ALBANY -- Advocates of medical marijuana said Monday that they fear Gov. Andrew M. Cuomo's support of a very limited program might stall what appeared to be growing momentum on the issue.
Last year, the Democratic-led state Assembly passed a bill to enact a broad medical marijuana program similar to other states that have legalized it. Sponsors said at least 40 of the 63 senators also favored the measure, although it never came up for a vote. Advocates said they don't want to lose that drive.
"I want to make sure my original supporters are still there," said Sen. Diane Savino (D-Staten Island), sponsor of the bill in the Senate.
Cuomo, who had been opposed, surprised many earlier this month by calling for a limited medical marijuana program. Under his proposal, 20 hospitals would participate and use would be restricted to patients' eligible conditions, as determined by the state Health Department.
While applauding Cuomo's reversal, advocates said his proposal would be cumbersome and would help only a small percentage of patients in chronic pain. They also don't want their colleagues believing the legislature doesn't have to address the issue.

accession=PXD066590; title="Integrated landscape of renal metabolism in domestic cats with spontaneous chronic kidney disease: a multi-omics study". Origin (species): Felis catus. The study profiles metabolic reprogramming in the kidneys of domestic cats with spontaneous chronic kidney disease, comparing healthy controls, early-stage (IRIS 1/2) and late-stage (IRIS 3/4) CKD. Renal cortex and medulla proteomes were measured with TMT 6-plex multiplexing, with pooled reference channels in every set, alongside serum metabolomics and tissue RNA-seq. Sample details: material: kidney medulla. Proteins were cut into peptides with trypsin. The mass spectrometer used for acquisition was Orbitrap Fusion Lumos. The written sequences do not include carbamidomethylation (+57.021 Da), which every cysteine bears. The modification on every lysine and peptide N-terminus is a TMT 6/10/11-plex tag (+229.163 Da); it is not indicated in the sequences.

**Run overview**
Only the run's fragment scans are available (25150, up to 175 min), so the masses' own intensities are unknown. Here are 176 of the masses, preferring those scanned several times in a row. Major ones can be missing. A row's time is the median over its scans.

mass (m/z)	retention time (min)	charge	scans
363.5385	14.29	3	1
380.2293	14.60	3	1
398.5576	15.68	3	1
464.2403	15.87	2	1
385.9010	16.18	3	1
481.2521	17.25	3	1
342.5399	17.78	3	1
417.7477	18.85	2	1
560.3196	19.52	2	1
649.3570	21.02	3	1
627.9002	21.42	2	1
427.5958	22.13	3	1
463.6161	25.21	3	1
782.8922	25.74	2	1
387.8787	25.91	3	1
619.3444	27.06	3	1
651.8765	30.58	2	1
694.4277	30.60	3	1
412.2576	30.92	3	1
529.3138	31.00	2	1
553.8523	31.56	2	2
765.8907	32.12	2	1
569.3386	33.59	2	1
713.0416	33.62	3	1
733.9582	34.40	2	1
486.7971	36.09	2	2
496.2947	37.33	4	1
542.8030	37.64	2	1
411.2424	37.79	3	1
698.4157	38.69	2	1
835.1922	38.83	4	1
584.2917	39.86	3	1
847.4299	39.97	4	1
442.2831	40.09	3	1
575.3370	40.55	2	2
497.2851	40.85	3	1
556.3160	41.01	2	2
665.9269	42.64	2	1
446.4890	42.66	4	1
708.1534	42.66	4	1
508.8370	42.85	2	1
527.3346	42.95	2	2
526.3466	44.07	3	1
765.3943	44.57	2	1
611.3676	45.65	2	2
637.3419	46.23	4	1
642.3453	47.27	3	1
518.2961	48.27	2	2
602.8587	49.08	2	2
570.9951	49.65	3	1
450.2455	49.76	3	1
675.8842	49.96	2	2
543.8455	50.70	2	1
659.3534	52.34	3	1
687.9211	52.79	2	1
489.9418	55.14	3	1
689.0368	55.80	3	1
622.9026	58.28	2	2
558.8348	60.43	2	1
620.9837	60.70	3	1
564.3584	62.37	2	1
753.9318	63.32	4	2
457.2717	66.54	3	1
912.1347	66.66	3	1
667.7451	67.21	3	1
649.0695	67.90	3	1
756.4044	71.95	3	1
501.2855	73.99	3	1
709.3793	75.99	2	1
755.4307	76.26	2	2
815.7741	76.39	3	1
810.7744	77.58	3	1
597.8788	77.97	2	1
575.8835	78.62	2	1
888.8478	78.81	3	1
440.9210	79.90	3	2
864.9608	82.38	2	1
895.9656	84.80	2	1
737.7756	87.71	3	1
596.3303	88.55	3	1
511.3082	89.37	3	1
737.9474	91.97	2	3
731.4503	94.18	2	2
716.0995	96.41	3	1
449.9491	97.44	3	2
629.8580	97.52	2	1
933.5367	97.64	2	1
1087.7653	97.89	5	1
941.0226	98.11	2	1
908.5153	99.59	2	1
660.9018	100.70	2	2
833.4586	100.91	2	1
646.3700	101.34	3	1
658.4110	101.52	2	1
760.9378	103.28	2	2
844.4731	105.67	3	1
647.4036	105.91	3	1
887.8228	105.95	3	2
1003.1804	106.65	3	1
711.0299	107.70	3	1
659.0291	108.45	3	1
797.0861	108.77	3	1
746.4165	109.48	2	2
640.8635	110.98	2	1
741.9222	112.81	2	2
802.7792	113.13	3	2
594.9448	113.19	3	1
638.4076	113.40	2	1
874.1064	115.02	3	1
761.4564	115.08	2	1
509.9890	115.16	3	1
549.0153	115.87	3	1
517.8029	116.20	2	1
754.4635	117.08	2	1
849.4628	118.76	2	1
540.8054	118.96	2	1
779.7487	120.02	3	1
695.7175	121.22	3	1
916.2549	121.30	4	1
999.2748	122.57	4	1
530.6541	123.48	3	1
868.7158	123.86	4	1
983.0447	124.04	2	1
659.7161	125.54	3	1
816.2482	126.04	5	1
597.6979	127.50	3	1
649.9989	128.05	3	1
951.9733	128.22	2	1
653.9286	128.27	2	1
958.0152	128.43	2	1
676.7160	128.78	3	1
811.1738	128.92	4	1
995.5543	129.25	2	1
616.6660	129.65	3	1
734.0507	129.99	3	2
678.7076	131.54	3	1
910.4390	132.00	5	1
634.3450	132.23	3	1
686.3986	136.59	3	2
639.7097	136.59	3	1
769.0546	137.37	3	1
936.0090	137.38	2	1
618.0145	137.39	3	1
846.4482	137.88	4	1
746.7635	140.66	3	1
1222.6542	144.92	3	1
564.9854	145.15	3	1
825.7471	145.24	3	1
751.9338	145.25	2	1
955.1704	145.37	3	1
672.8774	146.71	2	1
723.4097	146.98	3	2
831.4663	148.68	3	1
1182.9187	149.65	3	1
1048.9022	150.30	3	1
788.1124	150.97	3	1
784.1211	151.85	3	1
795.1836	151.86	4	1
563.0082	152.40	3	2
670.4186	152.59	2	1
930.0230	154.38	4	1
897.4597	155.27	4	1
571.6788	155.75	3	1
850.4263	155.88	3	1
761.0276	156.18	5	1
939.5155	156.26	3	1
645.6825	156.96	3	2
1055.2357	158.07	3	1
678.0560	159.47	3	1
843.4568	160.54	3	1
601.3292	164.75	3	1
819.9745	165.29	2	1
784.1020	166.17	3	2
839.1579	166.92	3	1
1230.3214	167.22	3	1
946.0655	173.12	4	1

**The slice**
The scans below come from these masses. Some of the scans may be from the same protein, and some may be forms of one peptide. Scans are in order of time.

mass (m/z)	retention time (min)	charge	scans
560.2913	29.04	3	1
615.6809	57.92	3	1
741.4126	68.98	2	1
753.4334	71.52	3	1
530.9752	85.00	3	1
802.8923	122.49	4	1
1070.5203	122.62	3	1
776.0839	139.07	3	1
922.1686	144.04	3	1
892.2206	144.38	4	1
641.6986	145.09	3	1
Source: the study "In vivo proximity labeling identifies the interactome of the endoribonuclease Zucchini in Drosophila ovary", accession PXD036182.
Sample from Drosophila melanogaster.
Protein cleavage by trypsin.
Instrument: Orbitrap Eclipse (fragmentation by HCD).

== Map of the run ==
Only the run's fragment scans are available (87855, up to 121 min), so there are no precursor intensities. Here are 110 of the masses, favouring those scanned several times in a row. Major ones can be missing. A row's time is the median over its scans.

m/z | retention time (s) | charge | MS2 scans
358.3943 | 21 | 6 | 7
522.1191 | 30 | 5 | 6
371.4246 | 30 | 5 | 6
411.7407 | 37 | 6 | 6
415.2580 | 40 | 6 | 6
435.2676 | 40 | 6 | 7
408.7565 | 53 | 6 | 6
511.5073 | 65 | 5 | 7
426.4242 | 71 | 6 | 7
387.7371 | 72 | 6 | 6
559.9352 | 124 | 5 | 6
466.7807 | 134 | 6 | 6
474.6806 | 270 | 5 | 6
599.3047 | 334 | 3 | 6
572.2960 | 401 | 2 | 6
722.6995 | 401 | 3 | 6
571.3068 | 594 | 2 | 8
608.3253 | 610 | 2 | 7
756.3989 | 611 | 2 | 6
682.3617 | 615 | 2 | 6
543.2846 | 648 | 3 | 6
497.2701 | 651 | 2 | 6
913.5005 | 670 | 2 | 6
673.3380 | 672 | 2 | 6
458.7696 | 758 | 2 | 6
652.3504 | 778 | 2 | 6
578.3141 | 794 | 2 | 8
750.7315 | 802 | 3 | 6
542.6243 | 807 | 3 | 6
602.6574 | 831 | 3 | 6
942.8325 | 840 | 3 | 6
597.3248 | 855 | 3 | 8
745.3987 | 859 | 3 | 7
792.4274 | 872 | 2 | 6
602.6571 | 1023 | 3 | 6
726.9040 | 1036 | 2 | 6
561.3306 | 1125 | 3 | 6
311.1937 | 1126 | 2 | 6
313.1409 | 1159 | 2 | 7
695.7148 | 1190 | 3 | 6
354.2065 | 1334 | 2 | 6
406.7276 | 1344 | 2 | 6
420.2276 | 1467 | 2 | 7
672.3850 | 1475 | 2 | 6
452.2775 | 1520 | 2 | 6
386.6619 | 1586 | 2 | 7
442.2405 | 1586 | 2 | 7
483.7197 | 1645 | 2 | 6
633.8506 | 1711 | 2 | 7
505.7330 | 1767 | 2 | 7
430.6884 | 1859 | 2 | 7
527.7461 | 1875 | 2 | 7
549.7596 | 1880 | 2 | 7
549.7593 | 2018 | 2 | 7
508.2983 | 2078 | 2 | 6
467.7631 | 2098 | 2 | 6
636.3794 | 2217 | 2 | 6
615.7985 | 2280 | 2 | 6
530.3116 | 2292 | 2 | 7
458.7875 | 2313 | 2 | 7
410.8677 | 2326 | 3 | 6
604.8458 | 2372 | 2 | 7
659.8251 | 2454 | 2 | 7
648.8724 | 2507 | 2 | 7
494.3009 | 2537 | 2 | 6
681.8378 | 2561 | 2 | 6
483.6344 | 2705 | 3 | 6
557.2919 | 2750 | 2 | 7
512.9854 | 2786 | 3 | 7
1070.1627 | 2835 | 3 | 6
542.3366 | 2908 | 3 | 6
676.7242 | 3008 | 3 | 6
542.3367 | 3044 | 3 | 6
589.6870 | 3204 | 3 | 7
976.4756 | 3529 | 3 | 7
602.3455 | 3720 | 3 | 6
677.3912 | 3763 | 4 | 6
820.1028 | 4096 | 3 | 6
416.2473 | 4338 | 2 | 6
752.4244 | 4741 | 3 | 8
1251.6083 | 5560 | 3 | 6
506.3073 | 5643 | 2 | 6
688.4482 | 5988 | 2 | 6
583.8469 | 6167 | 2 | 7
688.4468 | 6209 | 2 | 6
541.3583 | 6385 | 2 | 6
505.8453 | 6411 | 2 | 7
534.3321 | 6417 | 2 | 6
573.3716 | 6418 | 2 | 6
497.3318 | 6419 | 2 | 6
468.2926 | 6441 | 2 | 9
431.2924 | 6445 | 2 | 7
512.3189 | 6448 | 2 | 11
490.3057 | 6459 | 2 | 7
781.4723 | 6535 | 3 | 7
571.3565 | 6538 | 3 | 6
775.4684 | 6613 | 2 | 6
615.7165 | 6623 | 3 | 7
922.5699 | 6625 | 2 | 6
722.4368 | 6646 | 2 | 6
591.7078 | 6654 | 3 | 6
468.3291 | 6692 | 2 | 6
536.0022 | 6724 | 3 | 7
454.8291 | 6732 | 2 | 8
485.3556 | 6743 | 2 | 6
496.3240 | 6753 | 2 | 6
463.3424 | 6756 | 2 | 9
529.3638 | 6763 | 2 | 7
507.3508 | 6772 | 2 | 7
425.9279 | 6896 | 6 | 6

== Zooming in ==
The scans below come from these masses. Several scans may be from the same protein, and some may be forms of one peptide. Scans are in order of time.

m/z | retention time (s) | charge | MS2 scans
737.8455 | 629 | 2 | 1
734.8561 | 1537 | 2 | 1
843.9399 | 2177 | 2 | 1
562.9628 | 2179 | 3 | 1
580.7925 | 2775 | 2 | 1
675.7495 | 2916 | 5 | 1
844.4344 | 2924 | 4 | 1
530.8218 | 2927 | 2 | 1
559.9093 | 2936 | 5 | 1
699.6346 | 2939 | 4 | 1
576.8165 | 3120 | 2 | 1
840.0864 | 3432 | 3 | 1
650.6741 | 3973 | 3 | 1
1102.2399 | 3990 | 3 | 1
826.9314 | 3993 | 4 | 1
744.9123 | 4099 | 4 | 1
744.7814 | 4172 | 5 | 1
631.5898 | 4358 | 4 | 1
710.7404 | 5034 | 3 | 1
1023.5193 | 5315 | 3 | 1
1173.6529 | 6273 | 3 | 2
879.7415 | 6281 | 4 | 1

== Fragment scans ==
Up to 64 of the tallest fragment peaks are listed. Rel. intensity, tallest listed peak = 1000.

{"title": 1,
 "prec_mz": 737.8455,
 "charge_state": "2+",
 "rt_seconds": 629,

"I don't want supporters saying: 'Well, the governor did this, so we don't have to anymore,' " Savino said. "It's about constantly working your legislators."
Assemb. Richard Gottfried (D-Manhattan) said Cuomo's proposal was a "good first step," but said it has potential shortcomings. For instance, marijuana supply would depend largely on drug seizures. In contrast, states with broader programs use a network of highly regulated growers who supply "medical grade" marijuana, Gottfried said.
He added it's unclear that hospitals could handle a medical marijuana program and uncertain how it might impact their eligibility for federal funding.
"The governor should be working with us to pass workable legislation," Gottfried said.
Cuomo officials didn't immediately comment.
One Long Island expert said he preferred the governor's limited legalization plan.
"At the very least, the governor's plan places marijuana in a tightly controlled medical context, which is precisely where it should be, given the seriousness of the conditions for which it may be used and the potential for misuse or diversion," said Jeffrey Reynolds, executive director of the Long Island Council on Alcoholism and Drug Dependence.